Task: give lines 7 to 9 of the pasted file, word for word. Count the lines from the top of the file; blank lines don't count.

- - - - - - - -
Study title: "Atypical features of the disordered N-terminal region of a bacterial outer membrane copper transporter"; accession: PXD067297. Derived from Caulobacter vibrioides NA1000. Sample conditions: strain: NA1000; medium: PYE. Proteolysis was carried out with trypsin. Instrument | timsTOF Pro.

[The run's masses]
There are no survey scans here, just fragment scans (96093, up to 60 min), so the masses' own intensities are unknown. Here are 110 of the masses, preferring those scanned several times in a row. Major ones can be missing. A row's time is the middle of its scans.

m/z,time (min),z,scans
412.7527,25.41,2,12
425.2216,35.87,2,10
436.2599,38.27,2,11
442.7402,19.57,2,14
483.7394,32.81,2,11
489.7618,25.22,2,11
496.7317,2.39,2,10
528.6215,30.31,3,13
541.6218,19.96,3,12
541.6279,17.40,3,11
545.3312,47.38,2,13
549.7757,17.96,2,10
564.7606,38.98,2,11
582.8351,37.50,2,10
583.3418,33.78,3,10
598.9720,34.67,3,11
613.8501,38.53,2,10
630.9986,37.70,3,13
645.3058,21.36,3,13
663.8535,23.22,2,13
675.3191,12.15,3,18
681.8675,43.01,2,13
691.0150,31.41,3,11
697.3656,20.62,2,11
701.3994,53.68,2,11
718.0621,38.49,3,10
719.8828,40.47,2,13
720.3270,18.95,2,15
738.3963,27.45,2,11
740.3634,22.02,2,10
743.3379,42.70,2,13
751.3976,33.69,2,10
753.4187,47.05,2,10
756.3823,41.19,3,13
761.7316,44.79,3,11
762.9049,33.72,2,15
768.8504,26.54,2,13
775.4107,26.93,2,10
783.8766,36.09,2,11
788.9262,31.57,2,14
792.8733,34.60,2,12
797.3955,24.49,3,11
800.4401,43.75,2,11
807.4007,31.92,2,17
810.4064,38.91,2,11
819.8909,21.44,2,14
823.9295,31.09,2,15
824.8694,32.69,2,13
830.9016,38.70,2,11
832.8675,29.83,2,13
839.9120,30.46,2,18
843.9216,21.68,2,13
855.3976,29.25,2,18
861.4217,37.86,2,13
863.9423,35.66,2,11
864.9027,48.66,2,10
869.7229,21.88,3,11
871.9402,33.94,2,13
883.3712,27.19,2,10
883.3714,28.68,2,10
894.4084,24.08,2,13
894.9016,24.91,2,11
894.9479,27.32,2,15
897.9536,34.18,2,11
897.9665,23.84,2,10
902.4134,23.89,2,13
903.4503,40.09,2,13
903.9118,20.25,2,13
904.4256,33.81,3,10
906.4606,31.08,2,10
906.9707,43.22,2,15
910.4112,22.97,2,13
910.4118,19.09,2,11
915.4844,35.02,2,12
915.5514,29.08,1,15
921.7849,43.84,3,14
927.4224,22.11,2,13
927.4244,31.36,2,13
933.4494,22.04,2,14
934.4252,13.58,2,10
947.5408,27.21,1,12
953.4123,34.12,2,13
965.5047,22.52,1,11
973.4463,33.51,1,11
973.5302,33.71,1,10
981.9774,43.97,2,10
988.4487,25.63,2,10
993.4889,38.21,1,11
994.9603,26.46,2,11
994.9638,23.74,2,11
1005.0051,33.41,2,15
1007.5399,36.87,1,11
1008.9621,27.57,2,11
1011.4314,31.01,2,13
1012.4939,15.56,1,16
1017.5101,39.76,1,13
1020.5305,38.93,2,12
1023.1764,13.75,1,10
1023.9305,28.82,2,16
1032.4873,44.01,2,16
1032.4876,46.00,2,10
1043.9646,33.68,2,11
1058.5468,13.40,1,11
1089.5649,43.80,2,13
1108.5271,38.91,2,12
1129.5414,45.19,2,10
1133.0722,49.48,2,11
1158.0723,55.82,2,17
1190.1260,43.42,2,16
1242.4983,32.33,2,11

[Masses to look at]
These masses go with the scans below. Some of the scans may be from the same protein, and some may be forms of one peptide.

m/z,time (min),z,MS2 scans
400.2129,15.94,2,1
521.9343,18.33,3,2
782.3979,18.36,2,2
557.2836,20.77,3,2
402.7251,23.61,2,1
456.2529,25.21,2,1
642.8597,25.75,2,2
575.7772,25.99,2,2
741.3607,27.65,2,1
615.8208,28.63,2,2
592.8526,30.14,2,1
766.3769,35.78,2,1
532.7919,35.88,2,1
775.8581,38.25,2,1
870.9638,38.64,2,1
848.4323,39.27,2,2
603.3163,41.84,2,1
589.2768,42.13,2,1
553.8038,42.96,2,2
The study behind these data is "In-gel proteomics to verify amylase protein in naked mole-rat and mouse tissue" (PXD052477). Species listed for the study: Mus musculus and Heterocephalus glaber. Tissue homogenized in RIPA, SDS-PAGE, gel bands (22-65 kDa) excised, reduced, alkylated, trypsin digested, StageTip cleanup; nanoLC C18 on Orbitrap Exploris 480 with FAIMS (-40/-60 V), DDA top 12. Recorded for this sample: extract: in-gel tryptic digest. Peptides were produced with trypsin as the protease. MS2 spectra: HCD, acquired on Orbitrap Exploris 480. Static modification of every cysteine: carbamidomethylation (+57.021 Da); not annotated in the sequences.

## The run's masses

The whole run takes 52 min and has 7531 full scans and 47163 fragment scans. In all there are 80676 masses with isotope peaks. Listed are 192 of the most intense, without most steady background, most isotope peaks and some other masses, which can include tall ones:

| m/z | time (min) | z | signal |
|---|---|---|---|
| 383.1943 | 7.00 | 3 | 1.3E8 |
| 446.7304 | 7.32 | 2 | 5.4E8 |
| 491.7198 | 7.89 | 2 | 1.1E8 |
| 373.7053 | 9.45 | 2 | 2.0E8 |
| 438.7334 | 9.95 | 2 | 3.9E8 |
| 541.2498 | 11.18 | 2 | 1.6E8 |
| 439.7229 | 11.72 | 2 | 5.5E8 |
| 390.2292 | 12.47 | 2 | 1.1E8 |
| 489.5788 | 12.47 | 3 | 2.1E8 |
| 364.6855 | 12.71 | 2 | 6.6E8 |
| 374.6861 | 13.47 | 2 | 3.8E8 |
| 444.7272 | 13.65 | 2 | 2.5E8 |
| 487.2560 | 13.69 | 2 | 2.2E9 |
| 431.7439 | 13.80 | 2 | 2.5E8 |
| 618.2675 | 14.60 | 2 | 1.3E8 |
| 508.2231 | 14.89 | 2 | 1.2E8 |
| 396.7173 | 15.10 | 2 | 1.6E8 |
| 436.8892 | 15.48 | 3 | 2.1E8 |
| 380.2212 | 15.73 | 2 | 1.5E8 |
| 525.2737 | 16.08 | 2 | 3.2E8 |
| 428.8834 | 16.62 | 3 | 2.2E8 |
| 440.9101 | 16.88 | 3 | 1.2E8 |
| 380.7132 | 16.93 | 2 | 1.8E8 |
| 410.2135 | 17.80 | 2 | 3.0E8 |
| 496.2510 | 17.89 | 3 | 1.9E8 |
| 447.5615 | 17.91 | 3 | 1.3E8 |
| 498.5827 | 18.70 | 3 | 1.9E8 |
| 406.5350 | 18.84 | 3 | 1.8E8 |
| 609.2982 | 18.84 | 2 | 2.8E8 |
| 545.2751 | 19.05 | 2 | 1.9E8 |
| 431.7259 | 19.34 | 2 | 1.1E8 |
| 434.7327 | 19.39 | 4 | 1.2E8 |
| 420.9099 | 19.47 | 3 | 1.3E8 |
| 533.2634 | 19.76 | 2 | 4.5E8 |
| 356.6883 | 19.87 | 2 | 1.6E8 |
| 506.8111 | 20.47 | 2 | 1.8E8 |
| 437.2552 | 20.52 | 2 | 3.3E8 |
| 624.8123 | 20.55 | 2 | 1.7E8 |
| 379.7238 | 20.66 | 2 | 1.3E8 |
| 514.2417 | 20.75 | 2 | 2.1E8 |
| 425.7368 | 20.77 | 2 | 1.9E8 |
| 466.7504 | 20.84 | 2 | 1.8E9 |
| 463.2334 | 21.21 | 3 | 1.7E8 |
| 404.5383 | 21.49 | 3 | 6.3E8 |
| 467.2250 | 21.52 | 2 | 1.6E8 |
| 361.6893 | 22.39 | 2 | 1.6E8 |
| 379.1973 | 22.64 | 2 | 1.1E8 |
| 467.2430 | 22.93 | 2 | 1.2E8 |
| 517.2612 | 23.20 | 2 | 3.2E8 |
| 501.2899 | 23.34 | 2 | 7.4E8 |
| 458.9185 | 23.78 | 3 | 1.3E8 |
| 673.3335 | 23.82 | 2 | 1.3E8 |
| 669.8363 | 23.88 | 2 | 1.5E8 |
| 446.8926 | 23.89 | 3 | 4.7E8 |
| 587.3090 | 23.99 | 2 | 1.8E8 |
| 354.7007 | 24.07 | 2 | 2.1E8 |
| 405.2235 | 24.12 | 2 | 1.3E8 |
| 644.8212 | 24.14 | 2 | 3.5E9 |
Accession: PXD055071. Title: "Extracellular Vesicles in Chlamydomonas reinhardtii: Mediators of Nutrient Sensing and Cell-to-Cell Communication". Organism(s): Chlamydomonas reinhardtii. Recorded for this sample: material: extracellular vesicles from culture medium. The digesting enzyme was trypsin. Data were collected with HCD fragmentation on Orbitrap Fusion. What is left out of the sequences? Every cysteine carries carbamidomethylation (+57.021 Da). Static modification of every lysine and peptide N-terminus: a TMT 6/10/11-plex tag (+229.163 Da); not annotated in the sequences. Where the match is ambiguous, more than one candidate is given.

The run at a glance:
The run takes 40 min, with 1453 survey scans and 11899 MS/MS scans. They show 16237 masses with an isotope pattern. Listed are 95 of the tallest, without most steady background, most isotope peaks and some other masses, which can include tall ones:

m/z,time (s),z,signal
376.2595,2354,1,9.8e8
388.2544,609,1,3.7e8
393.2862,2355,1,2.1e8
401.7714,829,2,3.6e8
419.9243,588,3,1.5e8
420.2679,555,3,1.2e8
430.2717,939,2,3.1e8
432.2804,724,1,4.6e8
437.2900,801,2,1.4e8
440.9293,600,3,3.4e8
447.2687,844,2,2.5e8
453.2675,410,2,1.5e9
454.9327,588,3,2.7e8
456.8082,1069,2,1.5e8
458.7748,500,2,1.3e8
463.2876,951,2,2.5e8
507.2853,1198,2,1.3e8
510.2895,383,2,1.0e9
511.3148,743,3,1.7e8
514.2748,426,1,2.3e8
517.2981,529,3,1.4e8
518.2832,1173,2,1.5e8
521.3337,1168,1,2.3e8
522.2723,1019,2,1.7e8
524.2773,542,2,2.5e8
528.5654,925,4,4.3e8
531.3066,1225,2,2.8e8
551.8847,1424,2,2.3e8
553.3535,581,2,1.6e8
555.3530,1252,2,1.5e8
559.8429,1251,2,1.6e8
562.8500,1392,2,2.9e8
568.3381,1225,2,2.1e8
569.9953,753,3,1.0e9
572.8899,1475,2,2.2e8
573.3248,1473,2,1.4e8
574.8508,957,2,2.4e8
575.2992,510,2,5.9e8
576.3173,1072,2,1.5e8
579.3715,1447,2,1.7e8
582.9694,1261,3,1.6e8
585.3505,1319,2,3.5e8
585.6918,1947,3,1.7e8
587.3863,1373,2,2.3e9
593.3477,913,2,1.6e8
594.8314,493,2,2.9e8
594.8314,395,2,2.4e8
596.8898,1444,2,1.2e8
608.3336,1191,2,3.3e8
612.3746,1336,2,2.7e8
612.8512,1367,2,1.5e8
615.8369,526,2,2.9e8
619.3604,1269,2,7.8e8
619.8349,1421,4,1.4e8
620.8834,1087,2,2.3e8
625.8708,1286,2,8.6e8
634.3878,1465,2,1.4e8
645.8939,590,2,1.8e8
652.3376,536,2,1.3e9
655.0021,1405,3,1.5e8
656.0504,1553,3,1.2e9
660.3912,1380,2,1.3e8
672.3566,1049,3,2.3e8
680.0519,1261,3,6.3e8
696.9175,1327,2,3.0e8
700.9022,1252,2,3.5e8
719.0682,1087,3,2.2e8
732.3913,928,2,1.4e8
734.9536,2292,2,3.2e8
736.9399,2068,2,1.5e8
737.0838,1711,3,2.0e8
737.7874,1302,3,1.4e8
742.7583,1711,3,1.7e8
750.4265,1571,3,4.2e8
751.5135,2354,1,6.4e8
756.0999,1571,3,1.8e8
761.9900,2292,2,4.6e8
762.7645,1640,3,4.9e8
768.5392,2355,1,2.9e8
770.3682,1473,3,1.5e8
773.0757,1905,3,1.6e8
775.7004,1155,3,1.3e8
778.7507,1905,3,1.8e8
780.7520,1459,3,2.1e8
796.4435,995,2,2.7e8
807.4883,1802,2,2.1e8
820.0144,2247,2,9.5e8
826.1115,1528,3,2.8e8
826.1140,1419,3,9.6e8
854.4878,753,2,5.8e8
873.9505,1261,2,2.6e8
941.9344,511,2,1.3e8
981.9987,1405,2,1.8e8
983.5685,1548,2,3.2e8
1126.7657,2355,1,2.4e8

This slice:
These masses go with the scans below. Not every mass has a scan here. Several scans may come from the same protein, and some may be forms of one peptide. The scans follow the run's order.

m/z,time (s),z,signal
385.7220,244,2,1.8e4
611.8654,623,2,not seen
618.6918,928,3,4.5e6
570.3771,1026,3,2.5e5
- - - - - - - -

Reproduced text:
436.2599,38.27,2,11
442.7402,19.57,2,14
483.7394,32.81,2,11